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Union Street Preservation Society
blugrass in the city
by: Christina Morelli - October 11, 2011

 



It’s not often you see the words “Brooklyn” and “Americana string band” used in the same sentence, but Union Street Preservation Society brings the two together seamlessly. Comprised of five members from all parts of the country, the jazz-infused string quintet introduces upbeat rhythms, perfect instrument pairings, and musicality that sings without words. Their EP Spring to Rust, brings back the American roots tradition, full of life and bluegrass bounce that can lift you up and mellow you out all in one album. Fronted by guitarist David Leiberman and rounded out with Alex Borsody, Sara Bouchard, Jason Bertone, and Harrison Hollingsworth, Union Street Preservation Society is the ultimate hybrid of solid musicians, genuine roots feel, and that old country sound that brings you back to the lazy days of summer in the heart of America.

Do you all come from different parts of the country? †How did the†five of you meet?

We're an ambi-coastal mix with some Deep South thrown in there. Dave, Alex, and Jason all hail from the greater New York area Sara is originally from Northern California and came to NYC to pursue visual art and music Harrison came up four years ago from birthplace Houston with a bassoon, a fiddle, and a dream. We met through a combination of mutual friends, favorite jam sessions, and a little serendipity.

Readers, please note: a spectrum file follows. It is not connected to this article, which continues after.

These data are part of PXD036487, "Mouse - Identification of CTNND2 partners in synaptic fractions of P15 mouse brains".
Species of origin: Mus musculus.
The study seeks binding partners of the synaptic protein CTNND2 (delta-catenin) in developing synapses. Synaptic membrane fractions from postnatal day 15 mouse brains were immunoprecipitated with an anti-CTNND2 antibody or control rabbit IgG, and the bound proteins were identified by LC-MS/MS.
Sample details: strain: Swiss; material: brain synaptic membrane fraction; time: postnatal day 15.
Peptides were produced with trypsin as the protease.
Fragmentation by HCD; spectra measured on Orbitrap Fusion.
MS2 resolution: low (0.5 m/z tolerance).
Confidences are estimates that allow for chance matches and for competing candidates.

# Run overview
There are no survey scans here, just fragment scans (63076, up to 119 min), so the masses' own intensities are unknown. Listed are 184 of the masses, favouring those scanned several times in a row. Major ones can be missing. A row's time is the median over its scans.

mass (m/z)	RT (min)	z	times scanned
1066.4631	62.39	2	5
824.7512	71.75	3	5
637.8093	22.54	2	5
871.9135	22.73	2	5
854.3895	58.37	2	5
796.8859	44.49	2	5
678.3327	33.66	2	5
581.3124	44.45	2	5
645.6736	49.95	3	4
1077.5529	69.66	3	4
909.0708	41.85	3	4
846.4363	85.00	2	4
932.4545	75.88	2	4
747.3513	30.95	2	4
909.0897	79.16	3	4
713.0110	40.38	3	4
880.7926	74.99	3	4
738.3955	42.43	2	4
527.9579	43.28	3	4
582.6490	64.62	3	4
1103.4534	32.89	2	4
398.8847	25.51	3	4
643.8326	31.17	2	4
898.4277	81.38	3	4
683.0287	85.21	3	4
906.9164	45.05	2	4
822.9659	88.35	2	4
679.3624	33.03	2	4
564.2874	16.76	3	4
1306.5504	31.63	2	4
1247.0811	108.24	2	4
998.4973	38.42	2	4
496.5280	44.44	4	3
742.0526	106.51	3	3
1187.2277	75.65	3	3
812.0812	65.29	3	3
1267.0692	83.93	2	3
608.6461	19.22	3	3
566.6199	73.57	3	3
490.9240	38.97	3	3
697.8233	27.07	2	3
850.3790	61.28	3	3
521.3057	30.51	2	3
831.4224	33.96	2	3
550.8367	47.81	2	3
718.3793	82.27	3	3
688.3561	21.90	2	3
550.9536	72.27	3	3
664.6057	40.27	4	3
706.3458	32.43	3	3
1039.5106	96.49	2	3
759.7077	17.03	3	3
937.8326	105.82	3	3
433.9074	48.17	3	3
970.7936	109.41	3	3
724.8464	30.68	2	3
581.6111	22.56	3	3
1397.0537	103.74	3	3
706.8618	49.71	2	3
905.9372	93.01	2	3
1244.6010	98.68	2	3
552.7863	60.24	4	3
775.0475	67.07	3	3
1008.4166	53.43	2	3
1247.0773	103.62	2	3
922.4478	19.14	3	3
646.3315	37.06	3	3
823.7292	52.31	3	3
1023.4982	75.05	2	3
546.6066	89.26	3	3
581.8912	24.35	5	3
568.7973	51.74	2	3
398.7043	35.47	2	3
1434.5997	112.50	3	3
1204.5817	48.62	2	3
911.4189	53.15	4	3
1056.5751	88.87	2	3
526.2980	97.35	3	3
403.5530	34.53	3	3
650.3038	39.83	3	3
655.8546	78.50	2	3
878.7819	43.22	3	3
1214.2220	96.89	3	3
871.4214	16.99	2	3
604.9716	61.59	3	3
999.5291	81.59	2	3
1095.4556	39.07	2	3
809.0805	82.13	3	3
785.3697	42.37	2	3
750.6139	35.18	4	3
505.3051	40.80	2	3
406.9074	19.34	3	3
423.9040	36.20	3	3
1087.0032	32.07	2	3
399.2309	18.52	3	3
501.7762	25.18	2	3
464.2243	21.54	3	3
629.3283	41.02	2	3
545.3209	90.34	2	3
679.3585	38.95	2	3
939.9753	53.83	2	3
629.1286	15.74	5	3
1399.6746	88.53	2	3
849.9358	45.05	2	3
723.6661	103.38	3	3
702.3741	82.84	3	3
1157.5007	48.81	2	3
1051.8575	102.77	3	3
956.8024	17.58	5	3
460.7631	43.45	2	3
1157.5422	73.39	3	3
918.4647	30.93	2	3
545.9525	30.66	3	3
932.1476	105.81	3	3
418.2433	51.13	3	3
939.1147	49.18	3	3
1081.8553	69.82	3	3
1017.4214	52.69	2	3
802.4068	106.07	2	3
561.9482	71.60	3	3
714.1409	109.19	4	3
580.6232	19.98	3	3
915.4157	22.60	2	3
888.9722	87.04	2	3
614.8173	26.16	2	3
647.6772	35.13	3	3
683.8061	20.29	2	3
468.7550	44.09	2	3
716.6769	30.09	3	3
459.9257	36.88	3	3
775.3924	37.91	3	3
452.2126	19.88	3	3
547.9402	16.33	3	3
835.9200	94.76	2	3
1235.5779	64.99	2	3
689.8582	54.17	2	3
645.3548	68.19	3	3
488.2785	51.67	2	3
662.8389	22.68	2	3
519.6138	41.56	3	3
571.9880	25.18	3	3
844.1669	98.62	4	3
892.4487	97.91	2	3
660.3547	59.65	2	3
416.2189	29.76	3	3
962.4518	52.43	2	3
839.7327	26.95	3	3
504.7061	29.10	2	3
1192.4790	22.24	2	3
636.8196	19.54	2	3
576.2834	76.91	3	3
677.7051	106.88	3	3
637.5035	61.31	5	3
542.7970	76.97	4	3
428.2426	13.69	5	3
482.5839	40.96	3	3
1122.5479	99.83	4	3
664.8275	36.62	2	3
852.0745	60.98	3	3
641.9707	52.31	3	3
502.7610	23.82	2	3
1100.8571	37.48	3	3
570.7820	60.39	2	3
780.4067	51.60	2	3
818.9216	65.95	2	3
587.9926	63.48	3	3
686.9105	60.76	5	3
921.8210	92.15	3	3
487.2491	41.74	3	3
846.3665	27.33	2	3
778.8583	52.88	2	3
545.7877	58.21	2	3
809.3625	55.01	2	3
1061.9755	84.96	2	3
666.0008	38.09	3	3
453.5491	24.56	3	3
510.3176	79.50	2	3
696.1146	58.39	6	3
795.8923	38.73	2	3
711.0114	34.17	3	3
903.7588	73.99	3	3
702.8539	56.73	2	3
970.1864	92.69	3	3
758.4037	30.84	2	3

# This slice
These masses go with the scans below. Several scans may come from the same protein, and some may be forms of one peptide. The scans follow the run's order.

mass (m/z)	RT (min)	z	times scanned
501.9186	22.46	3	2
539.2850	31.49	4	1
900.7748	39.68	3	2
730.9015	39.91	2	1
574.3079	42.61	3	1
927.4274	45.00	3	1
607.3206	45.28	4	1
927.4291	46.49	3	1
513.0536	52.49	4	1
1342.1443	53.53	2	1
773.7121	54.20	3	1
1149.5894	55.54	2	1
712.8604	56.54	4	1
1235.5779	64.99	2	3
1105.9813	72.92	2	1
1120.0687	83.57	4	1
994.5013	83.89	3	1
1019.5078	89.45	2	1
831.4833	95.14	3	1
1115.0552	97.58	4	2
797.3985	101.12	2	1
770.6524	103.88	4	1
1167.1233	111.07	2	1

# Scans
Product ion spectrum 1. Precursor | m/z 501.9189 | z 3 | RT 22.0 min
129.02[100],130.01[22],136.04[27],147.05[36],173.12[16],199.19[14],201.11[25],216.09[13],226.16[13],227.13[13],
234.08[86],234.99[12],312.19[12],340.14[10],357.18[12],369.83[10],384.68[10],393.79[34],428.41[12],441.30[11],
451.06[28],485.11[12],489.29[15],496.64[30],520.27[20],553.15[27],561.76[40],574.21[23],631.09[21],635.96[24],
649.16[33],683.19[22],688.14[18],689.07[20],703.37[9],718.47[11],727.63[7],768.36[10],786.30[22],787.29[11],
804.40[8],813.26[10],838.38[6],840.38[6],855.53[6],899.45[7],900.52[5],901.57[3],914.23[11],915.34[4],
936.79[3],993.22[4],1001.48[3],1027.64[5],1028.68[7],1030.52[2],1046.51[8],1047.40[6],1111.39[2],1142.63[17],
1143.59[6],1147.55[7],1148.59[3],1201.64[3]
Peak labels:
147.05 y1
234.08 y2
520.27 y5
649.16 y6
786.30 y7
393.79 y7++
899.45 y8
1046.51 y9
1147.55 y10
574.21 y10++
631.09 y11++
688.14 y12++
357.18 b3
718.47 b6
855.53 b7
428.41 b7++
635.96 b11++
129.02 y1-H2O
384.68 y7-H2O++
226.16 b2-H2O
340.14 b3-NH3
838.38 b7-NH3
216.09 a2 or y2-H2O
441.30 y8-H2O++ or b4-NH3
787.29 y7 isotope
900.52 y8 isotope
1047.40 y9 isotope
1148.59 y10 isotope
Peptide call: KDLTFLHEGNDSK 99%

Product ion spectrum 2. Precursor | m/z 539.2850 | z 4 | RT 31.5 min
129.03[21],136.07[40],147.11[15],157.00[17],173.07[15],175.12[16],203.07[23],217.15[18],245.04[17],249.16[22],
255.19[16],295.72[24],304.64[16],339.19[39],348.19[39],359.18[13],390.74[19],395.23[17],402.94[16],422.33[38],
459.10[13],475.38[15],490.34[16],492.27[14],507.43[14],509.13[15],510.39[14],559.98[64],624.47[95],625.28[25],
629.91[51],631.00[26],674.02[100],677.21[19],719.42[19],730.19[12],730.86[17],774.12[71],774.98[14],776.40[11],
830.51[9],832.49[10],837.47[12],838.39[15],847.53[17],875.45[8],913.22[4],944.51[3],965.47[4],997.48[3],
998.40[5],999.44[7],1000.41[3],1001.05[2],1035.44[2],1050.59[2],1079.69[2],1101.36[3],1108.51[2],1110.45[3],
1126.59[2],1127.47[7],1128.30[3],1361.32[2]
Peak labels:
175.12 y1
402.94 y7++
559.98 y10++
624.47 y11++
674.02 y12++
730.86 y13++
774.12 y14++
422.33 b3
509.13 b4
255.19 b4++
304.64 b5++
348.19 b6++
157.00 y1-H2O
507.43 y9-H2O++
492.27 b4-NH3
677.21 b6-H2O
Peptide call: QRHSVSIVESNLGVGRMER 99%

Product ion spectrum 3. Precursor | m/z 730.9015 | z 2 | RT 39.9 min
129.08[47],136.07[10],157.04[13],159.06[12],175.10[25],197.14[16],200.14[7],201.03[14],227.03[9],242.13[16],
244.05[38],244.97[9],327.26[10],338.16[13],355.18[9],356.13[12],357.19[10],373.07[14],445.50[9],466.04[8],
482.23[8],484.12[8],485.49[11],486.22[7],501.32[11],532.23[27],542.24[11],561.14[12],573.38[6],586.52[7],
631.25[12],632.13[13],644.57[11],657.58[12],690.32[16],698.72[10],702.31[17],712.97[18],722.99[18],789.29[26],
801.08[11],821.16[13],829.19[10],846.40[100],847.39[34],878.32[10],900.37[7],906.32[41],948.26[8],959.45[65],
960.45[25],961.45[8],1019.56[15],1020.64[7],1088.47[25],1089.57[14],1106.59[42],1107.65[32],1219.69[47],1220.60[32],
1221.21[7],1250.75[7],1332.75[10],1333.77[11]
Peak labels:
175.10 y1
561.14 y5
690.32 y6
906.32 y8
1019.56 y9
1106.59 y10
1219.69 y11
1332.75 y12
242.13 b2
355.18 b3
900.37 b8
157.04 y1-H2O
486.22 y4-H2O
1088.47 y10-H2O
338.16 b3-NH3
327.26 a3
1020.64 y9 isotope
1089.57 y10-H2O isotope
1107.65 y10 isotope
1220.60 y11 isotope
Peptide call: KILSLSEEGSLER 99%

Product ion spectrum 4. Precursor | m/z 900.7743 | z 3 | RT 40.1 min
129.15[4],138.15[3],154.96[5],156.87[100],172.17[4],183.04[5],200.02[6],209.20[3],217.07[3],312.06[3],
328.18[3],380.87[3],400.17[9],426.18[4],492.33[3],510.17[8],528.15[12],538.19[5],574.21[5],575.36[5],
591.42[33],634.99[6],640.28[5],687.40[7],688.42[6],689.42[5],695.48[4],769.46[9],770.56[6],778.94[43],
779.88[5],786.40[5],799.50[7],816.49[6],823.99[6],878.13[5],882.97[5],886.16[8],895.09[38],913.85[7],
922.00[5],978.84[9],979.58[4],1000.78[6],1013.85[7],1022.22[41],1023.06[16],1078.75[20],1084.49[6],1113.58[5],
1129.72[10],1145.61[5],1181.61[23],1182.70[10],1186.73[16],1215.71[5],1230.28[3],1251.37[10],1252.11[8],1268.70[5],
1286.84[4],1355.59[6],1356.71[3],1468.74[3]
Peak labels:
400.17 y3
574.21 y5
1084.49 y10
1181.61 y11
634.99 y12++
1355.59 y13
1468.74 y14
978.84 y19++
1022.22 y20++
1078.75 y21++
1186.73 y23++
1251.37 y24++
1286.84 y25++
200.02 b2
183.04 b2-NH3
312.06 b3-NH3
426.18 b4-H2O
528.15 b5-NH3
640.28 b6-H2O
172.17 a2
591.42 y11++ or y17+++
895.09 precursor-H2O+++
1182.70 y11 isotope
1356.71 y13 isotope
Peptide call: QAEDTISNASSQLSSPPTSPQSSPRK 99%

What drew you to more traditional Americana blues/jazz music?

Being acoustic instrumentalists, old-school American music sits at the bedrock of our repertoire. We all came to the music in our own way – from Jason’s study of ethnomusicology to Alex and Dave's less academic discovery of bluegrass and early folk tunes growing up. This is music that is equal parts accessible and obscure, straightforward and multifaceted, deep seeded and evolving. Just like life in the great city of Brooklyn!

What has been your most memorable performance experience so far?

Performing for a crowd of new and old friends, collaborators, and family at The Jalopy Theater in Brooklyn when we launched our “Spring to Rust” EP this past July.

Describe the dynamic between band members.

We've got that family string-band feel – though at times the classical influences kick in and it feels like more of an ambitious family camping trip or some other organized adventure. With songwriting and arranging, we work in a round table sort of way -- anyone is free to bring a new song into the mix. Sara and Dave authored the original tunes on our EP, though all of our songs go through a strongly collaborative evolution before they are brought to the stage. Jason's and Alex's respective backgrounds in jazz and bluegrass foster an improvisational spirit Sara's artistic training contributes progressiveness Harrison's classical roots lend shades of polish and virtuosity, while Dave's curatorial ear is the glue that ties it all together.

What's the most obscure place you've ever played?

Hands-down winner would be aboard the Mary A. Whalen retired oil tanker, where we were invited to do a special concert for PortSide New York while the ship was docked in Red Hook last year. There's little that is more special or surreal than playing a set of old-time music aboard a historic maritime vessel, under a bright moon with the Statue of Liberty as a backdrop!



 
 
" This is music that is equal parts accessible and obscure, straightforward and multifaceted, deep seeded and evolving. Just like life in the great city of Brooklyn! "




Union Street Preservation Society
"Spring to Rust"




what it is

Solid musicians, genuine roots feel, and jazz-infused old country sound.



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